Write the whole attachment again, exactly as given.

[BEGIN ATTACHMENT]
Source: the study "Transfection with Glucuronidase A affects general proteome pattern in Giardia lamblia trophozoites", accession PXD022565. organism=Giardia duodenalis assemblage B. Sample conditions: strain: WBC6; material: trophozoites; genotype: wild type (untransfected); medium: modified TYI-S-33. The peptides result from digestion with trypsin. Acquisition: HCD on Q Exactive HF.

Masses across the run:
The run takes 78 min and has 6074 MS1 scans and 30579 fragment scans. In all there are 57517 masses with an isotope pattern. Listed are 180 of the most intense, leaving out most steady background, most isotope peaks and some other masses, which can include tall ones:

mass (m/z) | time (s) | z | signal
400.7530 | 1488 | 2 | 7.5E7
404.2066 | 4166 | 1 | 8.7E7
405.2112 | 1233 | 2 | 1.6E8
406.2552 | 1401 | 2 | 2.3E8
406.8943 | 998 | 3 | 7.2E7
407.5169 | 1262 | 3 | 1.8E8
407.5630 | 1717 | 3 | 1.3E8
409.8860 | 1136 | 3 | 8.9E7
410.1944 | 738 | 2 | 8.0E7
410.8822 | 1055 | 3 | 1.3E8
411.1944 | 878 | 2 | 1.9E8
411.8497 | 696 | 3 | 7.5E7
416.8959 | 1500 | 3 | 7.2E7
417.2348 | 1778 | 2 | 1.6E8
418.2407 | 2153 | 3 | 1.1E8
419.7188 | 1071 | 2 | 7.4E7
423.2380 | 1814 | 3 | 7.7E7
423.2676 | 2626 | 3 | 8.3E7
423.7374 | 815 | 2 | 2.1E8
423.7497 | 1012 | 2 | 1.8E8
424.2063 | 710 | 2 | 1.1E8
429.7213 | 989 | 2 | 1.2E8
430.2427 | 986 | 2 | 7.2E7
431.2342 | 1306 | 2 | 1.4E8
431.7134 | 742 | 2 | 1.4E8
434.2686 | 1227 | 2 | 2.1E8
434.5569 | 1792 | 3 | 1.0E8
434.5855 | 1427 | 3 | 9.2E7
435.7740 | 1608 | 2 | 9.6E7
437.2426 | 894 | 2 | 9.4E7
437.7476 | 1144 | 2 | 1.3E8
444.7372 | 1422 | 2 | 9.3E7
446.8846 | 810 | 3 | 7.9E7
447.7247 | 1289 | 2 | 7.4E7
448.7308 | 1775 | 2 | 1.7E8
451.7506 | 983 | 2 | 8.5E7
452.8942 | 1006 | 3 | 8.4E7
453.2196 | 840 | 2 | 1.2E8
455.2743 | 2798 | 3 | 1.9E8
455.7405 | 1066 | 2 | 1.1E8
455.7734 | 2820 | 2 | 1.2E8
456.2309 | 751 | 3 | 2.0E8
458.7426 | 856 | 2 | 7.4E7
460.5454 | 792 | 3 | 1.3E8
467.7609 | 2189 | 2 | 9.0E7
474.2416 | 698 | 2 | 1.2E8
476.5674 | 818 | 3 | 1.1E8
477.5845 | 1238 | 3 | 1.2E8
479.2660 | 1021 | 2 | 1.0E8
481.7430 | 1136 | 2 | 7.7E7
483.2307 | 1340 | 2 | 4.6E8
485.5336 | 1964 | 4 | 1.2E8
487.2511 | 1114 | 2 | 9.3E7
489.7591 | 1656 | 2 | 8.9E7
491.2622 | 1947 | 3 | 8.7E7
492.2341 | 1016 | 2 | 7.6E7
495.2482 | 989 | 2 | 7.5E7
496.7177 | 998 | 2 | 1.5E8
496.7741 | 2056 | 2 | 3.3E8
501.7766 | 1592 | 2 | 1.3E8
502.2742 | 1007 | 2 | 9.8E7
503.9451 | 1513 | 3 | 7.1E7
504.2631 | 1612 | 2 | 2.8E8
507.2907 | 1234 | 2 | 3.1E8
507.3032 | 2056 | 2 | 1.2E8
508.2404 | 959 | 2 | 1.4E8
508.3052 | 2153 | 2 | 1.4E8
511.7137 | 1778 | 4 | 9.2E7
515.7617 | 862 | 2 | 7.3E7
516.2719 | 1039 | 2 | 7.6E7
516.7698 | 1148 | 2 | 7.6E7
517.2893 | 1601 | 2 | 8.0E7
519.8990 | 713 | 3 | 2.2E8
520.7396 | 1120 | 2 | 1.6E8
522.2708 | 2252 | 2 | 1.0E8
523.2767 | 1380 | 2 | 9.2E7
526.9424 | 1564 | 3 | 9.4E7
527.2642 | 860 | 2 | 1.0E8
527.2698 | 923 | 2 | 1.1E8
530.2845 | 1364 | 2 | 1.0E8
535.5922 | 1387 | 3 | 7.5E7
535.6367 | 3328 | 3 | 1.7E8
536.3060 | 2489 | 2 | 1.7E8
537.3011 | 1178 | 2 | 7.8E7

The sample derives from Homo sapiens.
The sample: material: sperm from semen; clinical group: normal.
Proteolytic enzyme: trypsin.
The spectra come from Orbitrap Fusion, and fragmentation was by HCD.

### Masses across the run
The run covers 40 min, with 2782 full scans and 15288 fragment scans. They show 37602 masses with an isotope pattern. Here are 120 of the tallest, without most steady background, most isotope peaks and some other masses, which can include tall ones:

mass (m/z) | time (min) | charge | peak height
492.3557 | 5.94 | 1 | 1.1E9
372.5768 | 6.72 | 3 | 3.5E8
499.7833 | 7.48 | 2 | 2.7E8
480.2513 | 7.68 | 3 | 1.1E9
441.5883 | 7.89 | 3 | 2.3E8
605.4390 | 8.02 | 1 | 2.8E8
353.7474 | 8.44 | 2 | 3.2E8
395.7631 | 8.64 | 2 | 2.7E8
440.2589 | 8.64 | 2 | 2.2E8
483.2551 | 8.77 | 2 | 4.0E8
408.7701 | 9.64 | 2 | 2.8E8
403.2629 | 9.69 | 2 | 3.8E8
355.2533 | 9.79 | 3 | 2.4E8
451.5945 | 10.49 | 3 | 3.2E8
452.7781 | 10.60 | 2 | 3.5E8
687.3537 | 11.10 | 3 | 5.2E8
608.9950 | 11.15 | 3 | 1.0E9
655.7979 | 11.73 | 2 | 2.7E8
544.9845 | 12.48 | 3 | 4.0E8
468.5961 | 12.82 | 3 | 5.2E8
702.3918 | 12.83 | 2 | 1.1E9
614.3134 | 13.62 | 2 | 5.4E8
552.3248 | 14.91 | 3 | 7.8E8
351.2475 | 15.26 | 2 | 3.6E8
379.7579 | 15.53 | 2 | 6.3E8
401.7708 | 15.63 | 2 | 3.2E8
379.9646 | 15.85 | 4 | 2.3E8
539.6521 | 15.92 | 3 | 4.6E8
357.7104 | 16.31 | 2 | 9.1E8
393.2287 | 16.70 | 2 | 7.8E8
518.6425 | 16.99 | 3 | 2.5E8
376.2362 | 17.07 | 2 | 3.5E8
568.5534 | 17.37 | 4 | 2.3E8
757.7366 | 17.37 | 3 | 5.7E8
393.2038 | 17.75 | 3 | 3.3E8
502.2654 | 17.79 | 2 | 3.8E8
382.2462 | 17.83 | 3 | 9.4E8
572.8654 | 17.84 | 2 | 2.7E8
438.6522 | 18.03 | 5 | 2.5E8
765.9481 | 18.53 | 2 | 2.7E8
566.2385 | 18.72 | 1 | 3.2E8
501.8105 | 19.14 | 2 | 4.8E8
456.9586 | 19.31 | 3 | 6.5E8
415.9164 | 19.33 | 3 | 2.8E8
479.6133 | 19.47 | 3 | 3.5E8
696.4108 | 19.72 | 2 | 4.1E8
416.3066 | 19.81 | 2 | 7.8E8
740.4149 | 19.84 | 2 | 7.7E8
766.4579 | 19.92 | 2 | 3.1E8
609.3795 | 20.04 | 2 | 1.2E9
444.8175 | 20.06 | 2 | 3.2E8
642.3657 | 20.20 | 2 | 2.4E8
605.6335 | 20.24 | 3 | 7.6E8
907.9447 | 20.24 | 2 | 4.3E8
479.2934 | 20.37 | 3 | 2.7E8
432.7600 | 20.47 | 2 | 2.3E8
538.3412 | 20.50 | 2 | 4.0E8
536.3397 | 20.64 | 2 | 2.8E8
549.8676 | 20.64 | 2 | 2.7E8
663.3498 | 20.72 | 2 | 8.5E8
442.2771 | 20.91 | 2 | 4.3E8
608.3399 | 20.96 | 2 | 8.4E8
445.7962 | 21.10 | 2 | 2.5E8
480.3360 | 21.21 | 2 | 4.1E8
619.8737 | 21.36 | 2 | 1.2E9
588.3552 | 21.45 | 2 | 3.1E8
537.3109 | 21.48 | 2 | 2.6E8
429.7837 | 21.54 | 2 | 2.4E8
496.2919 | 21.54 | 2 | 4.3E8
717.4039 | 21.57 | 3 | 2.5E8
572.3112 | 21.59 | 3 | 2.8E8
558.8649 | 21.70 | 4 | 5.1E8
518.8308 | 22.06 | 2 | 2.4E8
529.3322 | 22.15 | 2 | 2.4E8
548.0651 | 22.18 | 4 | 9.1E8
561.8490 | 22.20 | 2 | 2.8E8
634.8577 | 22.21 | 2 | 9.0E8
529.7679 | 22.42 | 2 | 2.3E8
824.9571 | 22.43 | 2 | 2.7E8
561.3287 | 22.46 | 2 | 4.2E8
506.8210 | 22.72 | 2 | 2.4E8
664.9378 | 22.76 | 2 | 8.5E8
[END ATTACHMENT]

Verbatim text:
Source: the study "Transfection with Glucuronidase A affects general proteome pattern in Giardia lamblia trophozoites", accession PXD022565. organism=Giardia duodenalis assemblage B. Sample conditions: strain: WBC6; material: trophozoites; genotype: wild type (untransfected); medium: modified TYI-S-33. The peptides result from digestion with trypsin. Acquisition: HCD on Q Exactive HF.

Masses across the run:
The run takes 78 min and has 6074 MS1 scans and 30579 fragment scans. In all there are 57517 masses with an isotope pattern. Listed are 180 of the most intense, leaving out most steady background, most isotope peaks and some other masses, which can include tall ones:

mass (m/z) | time (s) | z | signal
400.7530 | 1488 | 2 | 7.5E7
404.2066 | 4166 | 1 | 8.7E7
405.2112 | 1233 | 2 | 1.6E8
406.2552 | 1401 | 2 | 2.3E8
406.8943 | 998 | 3 | 7.2E7
407.5169 | 1262 | 3 | 1.8E8
407.5630 | 1717 | 3 | 1.3E8
409.8860 | 1136 | 3 | 8.9E7
410.1944 | 738 | 2 | 8.0E7
410.8822 | 1055 | 3 | 1.3E8
411.1944 | 878 | 2 | 1.9E8
411.8497 | 696 | 3 | 7.5E7
416.8959 | 1500 | 3 | 7.2E7
417.2348 | 1778 | 2 | 1.6E8
418.2407 | 2153 | 3 | 1.1E8
419.7188 | 1071 | 2 | 7.4E7
423.2380 | 1814 | 3 | 7.7E7
423.2676 | 2626 | 3 | 8.3E7
423.7374 | 815 | 2 | 2.1E8
423.7497 | 1012 | 2 | 1.8E8
424.2063 | 710 | 2 | 1.1E8
429.7213 | 989 | 2 | 1.2E8
430.2427 | 986 | 2 | 7.2E7
431.2342 | 1306 | 2 | 1.4E8
431.7134 | 742 | 2 | 1.4E8
434.2686 | 1227 | 2 | 2.1E8
434.5569 | 1792 | 3 | 1.0E8
434.5855 | 1427 | 3 | 9.2E7
435.7740 | 1608 | 2 | 9.6E7
437.2426 | 894 | 2 | 9.4E7
437.7476 | 1144 | 2 | 1.3E8
444.7372 | 1422 | 2 | 9.3E7
446.8846 | 810 | 3 | 7.9E7
447.7247 | 1289 | 2 | 7.4E7
448.7308 | 1775 | 2 | 1.7E8
451.7506 | 983 | 2 | 8.5E7
452.8942 | 1006 | 3 | 8.4E7
453.2196 | 840 | 2 | 1.2E8
455.2743 | 2798 | 3 | 1.9E8
455.7405 | 1066 | 2 | 1.1E8
455.7734 | 2820 | 2 | 1.2E8
456.2309 | 751 | 3 | 2.0E8
458.7426 | 856 | 2 | 7.4E7
460.5454 | 792 | 3 | 1.3E8
467.7609 | 2189 | 2 | 9.0E7
474.2416 | 698 | 2 | 1.2E8
476.5674 | 818 | 3 | 1.1E8
477.5845 | 1238 | 3 | 1.2E8
479.2660 | 1021 | 2 | 1.0E8
481.7430 | 1136 | 2 | 7.7E7
483.2307 | 1340 | 2 | 4.6E8
485.5336 | 1964 | 4 | 1.2E8
487.2511 | 1114 | 2 | 9.3E7
489.7591 | 1656 | 2 | 8.9E7
491.2622 | 1947 | 3 | 8.7E7
492.2341 | 1016 | 2 | 7.6E7
495.2482 | 989 | 2 | 7.5E7
496.7177 | 998 | 2 | 1.5E8
496.7741 | 2056 | 2 | 3.3E8
501.7766 | 1592 | 2 | 1.3E8
502.2742 | 1007 | 2 | 9.8E7
503.9451 | 1513 | 3 | 7.1E7
504.2631 | 1612 | 2 | 2.8E8
507.2907 | 1234 | 2 | 3.1E8
507.3032 | 2056 | 2 | 1.2E8
508.2404 | 959 | 2 | 1.4E8
508.3052 | 2153 | 2 | 1.4E8
511.7137 | 1778 | 4 | 9.2E7
515.7617 | 862 | 2 | 7.3E7
516.2719 | 1039 | 2 | 7.6E7
516.7698 | 1148 | 2 | 7.6E7
517.2893 | 1601 | 2 | 8.0E7
519.8990 | 713 | 3 | 2.2E8
520.7396 | 1120 | 2 | 1.6E8
522.2708 | 2252 | 2 | 1.0E8
523.2767 | 1380 | 2 | 9.2E7
526.9424 | 1564 | 3 | 9.4E7
527.2642 | 860 | 2 | 1.0E8
527.2698 | 923 | 2 | 1.1E8
530.2845 | 1364 | 2 | 1.0E8
535.5922 | 1387 | 3 | 7.5E7
535.6367 | 3328 | 3 | 1.7E8
536.3060 | 2489 | 2 | 1.7E8
537.3011 | 1178 | 2 | 7.8E7

The sample derives from Homo sapiens.
The sample: material: sperm from semen; clinical group: normal.
Proteolytic enzyme: trypsin.
The spectra come from Orbitrap Fusion, and fragmentation was by HCD.

### Masses across the run
The run covers 40 min, with 2782 full scans and 15288 fragment scans. They show 37602 masses with an isotope pattern. Here are 120 of the tallest, without most steady background, most isotope peaks and some other masses, which can include tall ones:

mass (m/z) | time (min) | charge | peak height
492.3557 | 5.94 | 1 | 1.1E9
372.5768 | 6.72 | 3 | 3.5E8
499.7833 | 7.48 | 2 | 2.7E8
480.2513 | 7.68 | 3 | 1.1E9
441.5883 | 7.89 | 3 | 2.3E8
605.4390 | 8.02 | 1 | 2.8E8
353.7474 | 8.44 | 2 | 3.2E8
395.7631 | 8.64 | 2 | 2.7E8
440.2589 | 8.64 | 2 | 2.2E8
483.2551 | 8.77 | 2 | 4.0E8
408.7701 | 9.64 | 2 | 2.8E8
403.2629 | 9.69 | 2 | 3.8E8
355.2533 | 9.79 | 3 | 2.4E8
451.5945 | 10.49 | 3 | 3.2E8
452.7781 | 10.60 | 2 | 3.5E8
687.3537 | 11.10 | 3 | 5.2E8
608.9950 | 11.15 | 3 | 1.0E9
655.7979 | 11.73 | 2 | 2.7E8
544.9845 | 12.48 | 3 | 4.0E8
468.5961 | 12.82 | 3 | 5.2E8
702.3918 | 12.83 | 2 | 1.1E9
614.3134 | 13.62 | 2 | 5.4E8
552.3248 | 14.91 | 3 | 7.8E8
351.2475 | 15.26 | 2 | 3.6E8
379.7579 | 15.53 | 2 | 6.3E8
401.7708 | 15.63 | 2 | 3.2E8
379.9646 | 15.85 | 4 | 2.3E8
539.6521 | 15.92 | 3 | 4.6E8
357.7104 | 16.31 | 2 | 9.1E8
393.2287 | 16.70 | 2 | 7.8E8
518.6425 | 16.99 | 3 | 2.5E8
376.2362 | 17.07 | 2 | 3.5E8
568.5534 | 17.37 | 4 | 2.3E8
757.7366 | 17.37 | 3 | 5.7E8
393.2038 | 17.75 | 3 | 3.3E8
502.2654 | 17.79 | 2 | 3.8E8
382.2462 | 17.83 | 3 | 9.4E8
572.8654 | 17.84 | 2 | 2.7E8
438.6522 | 18.03 | 5 | 2.5E8
765.9481 | 18.53 | 2 | 2.7E8
566.2385 | 18.72 | 1 | 3.2E8
501.8105 | 19.14 | 2 | 4.8E8
456.9586 | 19.31 | 3 | 6.5E8
415.9164 | 19.33 | 3 | 2.8E8
479.6133 | 19.47 | 3 | 3.5E8
696.4108 | 19.72 | 2 | 4.1E8
416.3066 | 19.81 | 2 | 7.8E8
740.4149 | 19.84 | 2 | 7.7E8
766.4579 | 19.92 | 2 | 3.1E8
609.3795 | 20.04 | 2 | 1.2E9
444.8175 | 20.06 | 2 | 3.2E8
642.3657 | 20.20 | 2 | 2.4E8
605.6335 | 20.24 | 3 | 7.6E8
907.9447 | 20.24 | 2 | 4.3E8
479.2934 | 20.37 | 3 | 2.7E8
432.7600 | 20.47 | 2 | 2.3E8
538.3412 | 20.50 | 2 | 4.0E8
536.3397 | 20.64 | 2 | 2.8E8
549.8676 | 20.64 | 2 | 2.7E8
663.3498 | 20.72 | 2 | 8.5E8
442.2771 | 20.91 | 2 | 4.3E8
608.3399 | 20.96 | 2 | 8.4E8
445.7962 | 21.10 | 2 | 2.5E8
480.3360 | 21.21 | 2 | 4.1E8
619.8737 | 21.36 | 2 | 1.2E9
588.3552 | 21.45 | 2 | 3.1E8
537.3109 | 21.48 | 2 | 2.6E8
429.7837 | 21.54 | 2 | 2.4E8
496.2919 | 21.54 | 2 | 4.3E8
717.4039 | 21.57 | 3 | 2.5E8
572.3112 | 21.59 | 3 | 2.8E8
558.8649 | 21.70 | 4 | 5.1E8
518.8308 | 22.06 | 2 | 2.4E8
529.3322 | 22.15 | 2 | 2.4E8
548.0651 | 22.18 | 4 | 9.1E8
561.8490 | 22.20 | 2 | 2.8E8
634.8577 | 22.21 | 2 | 9.0E8
529.7679 | 22.42 | 2 | 2.3E8
824.9571 | 22.43 | 2 | 2.7E8
561.3287 | 22.46 | 2 | 4.2E8
506.8210 | 22.72 | 2 | 2.4E8
664.9378 | 22.76 | 2 | 8.5E8